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Gynecol Oncol. 1997 May;65(2):213-7.

Invasive cancer of the vulva.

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  • 1Department of Gynecologic Oncology, University Hospital, Linköping, Sweden.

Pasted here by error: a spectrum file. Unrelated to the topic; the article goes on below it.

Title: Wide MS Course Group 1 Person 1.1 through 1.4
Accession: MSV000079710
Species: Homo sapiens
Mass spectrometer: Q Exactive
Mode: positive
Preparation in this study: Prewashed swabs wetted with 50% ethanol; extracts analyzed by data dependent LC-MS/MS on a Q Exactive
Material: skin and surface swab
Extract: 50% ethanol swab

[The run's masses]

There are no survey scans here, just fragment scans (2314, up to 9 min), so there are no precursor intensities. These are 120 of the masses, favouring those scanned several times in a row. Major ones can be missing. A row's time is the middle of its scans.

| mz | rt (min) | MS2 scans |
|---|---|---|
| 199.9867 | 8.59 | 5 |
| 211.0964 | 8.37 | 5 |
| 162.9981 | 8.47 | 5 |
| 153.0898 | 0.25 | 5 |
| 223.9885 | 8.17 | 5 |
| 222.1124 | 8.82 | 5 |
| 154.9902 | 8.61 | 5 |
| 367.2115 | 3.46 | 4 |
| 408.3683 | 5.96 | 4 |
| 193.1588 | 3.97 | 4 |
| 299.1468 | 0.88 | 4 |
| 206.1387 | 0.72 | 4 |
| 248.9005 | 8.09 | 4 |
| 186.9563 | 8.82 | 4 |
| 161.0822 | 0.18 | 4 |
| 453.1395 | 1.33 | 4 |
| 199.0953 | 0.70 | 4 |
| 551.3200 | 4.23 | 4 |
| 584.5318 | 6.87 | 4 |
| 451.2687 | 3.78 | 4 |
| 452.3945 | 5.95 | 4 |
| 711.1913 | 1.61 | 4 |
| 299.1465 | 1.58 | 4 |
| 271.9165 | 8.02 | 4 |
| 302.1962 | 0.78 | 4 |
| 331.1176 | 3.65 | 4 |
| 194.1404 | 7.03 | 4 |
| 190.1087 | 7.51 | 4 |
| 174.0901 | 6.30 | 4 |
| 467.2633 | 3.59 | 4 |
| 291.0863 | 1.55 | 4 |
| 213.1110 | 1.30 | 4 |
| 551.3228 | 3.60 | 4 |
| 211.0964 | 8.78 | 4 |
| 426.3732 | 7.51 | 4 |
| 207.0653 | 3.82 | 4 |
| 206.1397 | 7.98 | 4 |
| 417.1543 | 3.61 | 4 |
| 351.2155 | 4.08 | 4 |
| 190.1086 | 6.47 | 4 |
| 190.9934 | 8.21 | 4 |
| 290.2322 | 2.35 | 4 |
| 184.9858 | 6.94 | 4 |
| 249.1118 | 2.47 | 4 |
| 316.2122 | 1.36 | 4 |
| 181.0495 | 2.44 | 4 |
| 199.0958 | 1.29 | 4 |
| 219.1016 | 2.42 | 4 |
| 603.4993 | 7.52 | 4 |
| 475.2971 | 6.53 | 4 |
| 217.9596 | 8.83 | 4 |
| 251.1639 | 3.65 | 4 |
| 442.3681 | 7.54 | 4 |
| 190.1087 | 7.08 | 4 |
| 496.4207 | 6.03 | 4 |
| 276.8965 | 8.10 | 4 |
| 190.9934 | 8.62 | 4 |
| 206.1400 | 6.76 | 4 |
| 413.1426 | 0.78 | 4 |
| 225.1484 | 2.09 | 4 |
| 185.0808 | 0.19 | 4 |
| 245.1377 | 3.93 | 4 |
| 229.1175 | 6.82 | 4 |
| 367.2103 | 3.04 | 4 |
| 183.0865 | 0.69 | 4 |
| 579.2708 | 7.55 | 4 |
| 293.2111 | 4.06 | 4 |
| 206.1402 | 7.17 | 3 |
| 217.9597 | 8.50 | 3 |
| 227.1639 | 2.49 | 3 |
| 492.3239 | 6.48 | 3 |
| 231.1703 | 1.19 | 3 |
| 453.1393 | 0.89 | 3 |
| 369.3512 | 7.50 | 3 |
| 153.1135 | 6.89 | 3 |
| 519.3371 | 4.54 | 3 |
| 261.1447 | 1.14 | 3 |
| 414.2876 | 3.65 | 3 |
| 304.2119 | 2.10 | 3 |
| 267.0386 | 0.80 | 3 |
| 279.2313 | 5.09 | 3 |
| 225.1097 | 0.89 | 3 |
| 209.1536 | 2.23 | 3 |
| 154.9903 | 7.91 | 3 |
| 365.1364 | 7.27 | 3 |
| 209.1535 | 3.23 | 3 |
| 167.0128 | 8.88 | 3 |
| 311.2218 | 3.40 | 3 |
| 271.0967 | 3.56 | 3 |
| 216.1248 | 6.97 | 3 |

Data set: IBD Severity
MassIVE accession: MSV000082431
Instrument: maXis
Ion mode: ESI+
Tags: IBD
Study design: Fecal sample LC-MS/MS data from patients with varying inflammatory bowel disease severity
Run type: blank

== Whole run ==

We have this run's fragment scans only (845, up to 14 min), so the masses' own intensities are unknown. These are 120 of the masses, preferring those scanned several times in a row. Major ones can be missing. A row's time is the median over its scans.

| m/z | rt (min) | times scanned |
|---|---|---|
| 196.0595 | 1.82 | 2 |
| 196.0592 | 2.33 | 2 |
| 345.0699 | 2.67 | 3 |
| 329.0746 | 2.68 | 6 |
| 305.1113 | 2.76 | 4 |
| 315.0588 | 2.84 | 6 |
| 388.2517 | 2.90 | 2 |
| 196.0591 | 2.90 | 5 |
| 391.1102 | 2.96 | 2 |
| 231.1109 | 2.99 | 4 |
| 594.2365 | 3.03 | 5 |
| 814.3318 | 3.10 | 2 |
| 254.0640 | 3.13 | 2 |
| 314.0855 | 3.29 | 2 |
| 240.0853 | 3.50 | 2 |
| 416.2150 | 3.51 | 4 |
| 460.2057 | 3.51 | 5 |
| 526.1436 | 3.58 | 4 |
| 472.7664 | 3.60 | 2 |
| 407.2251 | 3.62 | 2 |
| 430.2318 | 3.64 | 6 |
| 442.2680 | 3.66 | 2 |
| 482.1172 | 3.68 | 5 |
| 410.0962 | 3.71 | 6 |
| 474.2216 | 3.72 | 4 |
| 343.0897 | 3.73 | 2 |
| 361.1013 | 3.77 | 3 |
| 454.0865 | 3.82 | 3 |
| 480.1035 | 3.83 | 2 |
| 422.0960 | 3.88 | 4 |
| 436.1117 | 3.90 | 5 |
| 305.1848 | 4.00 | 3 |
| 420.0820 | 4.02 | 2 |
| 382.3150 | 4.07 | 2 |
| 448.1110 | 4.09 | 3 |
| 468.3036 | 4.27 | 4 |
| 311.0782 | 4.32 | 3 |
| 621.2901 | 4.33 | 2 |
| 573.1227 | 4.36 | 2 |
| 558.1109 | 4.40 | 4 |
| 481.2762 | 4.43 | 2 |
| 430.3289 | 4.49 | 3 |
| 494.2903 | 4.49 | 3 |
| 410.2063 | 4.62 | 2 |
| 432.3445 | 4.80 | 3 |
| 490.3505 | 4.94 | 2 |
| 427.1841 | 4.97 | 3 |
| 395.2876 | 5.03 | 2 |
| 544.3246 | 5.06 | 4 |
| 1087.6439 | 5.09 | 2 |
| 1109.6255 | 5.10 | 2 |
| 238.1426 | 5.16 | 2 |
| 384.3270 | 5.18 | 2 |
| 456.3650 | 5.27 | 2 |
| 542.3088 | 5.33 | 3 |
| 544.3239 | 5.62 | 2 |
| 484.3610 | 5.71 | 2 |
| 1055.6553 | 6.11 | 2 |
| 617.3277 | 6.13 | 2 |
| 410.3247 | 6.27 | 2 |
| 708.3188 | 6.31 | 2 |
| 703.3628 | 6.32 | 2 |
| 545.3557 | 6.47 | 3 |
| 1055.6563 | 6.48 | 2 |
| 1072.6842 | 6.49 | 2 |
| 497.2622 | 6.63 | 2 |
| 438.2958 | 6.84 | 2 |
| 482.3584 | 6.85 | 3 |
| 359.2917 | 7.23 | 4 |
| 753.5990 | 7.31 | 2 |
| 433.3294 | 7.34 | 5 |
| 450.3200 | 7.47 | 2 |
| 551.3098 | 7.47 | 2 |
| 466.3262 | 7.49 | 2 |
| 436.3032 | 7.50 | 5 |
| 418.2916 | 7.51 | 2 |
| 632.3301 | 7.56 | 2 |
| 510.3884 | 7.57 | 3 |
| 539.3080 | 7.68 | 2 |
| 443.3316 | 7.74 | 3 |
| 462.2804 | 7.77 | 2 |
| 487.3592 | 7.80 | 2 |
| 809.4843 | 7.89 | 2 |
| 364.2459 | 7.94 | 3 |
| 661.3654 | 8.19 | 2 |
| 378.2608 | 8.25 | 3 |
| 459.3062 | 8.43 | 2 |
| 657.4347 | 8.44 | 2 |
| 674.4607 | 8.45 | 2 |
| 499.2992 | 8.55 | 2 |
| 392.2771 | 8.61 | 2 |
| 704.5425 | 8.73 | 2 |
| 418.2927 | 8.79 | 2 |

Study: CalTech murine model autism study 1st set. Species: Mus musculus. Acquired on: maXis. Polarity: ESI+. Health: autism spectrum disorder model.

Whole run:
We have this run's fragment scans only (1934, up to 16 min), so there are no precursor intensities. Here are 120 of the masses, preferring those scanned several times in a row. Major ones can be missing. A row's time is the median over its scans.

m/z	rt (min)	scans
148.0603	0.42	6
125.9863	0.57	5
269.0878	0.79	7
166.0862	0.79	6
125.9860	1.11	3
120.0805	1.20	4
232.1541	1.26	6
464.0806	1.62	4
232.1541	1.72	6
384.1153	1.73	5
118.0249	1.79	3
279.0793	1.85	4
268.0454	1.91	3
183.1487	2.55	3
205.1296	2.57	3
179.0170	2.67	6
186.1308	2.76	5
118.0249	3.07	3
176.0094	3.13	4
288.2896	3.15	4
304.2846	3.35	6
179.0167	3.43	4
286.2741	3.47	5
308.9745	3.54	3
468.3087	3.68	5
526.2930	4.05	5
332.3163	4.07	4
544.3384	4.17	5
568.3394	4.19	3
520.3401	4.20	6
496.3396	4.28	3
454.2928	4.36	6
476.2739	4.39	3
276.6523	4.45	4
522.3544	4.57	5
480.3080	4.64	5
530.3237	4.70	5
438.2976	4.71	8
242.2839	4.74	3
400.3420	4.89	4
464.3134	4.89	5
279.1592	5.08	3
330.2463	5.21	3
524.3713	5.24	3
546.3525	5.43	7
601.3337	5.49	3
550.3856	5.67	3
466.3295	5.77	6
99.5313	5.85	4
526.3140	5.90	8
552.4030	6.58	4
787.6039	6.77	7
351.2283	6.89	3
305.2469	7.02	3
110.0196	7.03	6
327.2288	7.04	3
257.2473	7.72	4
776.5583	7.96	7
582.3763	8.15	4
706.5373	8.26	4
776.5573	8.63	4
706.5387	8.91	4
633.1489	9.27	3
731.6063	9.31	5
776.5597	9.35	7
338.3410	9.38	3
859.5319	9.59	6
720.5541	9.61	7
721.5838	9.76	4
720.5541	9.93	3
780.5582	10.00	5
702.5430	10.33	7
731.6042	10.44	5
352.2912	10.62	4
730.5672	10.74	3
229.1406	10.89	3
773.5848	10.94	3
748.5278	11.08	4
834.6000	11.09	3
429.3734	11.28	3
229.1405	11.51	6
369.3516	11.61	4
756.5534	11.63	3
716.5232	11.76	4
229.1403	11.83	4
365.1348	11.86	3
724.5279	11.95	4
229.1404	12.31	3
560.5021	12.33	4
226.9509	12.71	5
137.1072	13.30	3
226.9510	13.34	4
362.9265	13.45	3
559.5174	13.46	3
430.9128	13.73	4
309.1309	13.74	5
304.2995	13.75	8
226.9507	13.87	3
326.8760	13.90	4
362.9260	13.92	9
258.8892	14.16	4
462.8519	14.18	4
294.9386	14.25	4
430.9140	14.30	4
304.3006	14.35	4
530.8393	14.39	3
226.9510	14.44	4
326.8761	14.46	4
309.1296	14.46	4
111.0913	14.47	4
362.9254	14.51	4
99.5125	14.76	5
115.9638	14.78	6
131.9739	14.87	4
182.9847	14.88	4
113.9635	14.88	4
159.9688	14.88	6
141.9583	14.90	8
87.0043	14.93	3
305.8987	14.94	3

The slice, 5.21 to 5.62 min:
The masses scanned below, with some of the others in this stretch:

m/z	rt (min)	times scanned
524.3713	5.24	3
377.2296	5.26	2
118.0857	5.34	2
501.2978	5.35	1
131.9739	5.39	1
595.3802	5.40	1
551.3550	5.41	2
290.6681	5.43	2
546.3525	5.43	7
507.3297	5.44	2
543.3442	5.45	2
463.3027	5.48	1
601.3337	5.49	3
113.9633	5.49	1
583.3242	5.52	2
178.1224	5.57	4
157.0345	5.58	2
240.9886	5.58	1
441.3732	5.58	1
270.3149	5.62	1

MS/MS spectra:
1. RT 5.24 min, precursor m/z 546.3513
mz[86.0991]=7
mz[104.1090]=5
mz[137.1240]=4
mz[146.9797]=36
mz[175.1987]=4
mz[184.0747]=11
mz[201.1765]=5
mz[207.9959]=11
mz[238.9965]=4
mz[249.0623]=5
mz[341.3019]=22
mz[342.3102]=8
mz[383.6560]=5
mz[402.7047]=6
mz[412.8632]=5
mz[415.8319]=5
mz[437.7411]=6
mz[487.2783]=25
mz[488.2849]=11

This study comprised 328 patients with histologically confirmed primary invasive vulvar cancer, treated between 1948 and 1994. It retrospectively analyzes survival rates in relation to various prognostic factors. Mean and median age at diagnosis was 69 years (n = 328). The patients had experienced various symptoms on an average of 16.3 months prior to diagnosis (median, 6 months). Common presenting symptoms were pruritus, smarting pain, and vulvar tumor. Three hundred patients (91.5%) had squamous cell carcinomas and they were classified according to stage and tumor differentiation as follows: Stage I, 106 (35%); Stage II, 111 (37%); Stage III, 44 (15%); and Stage IV, 39 (13%); well differentiated, 107 (36%); moderately differentiated, 129 (43%); poorly or undifferentiated, 45 (15%); and in 19 cases (6%), tumor differentiation was not available. In 277 (92%) patients the primary treatment was surgical; 189 (63%) patients additionally received radiotherapy and 13 (4%) patients were also given chemotherapy. In 18 patients (6%), the primary treatment was radiotherapy and 5 of these also received chemotherapy. Two patients were given primary chemotherapy and three patients received no treatment. Median survival rate was not reached during the observation time for Stage I. At 10 years observation time survival rate was 85% in this stage. Median survival times for Stages II, III, and IV were reached at 128, 20, and 8 months observation time, respectively. The median survival time in patients with well-differentiated tumors was 152 months; corresponding figures for moderately differentiated and poorly differentiated tumors were 114 and 74 months, respectively. The most important prognostic factors in this study were tumor stage (P < 0.00001), patient age (P < 0.01), and tumor differentiation (P = 0.02).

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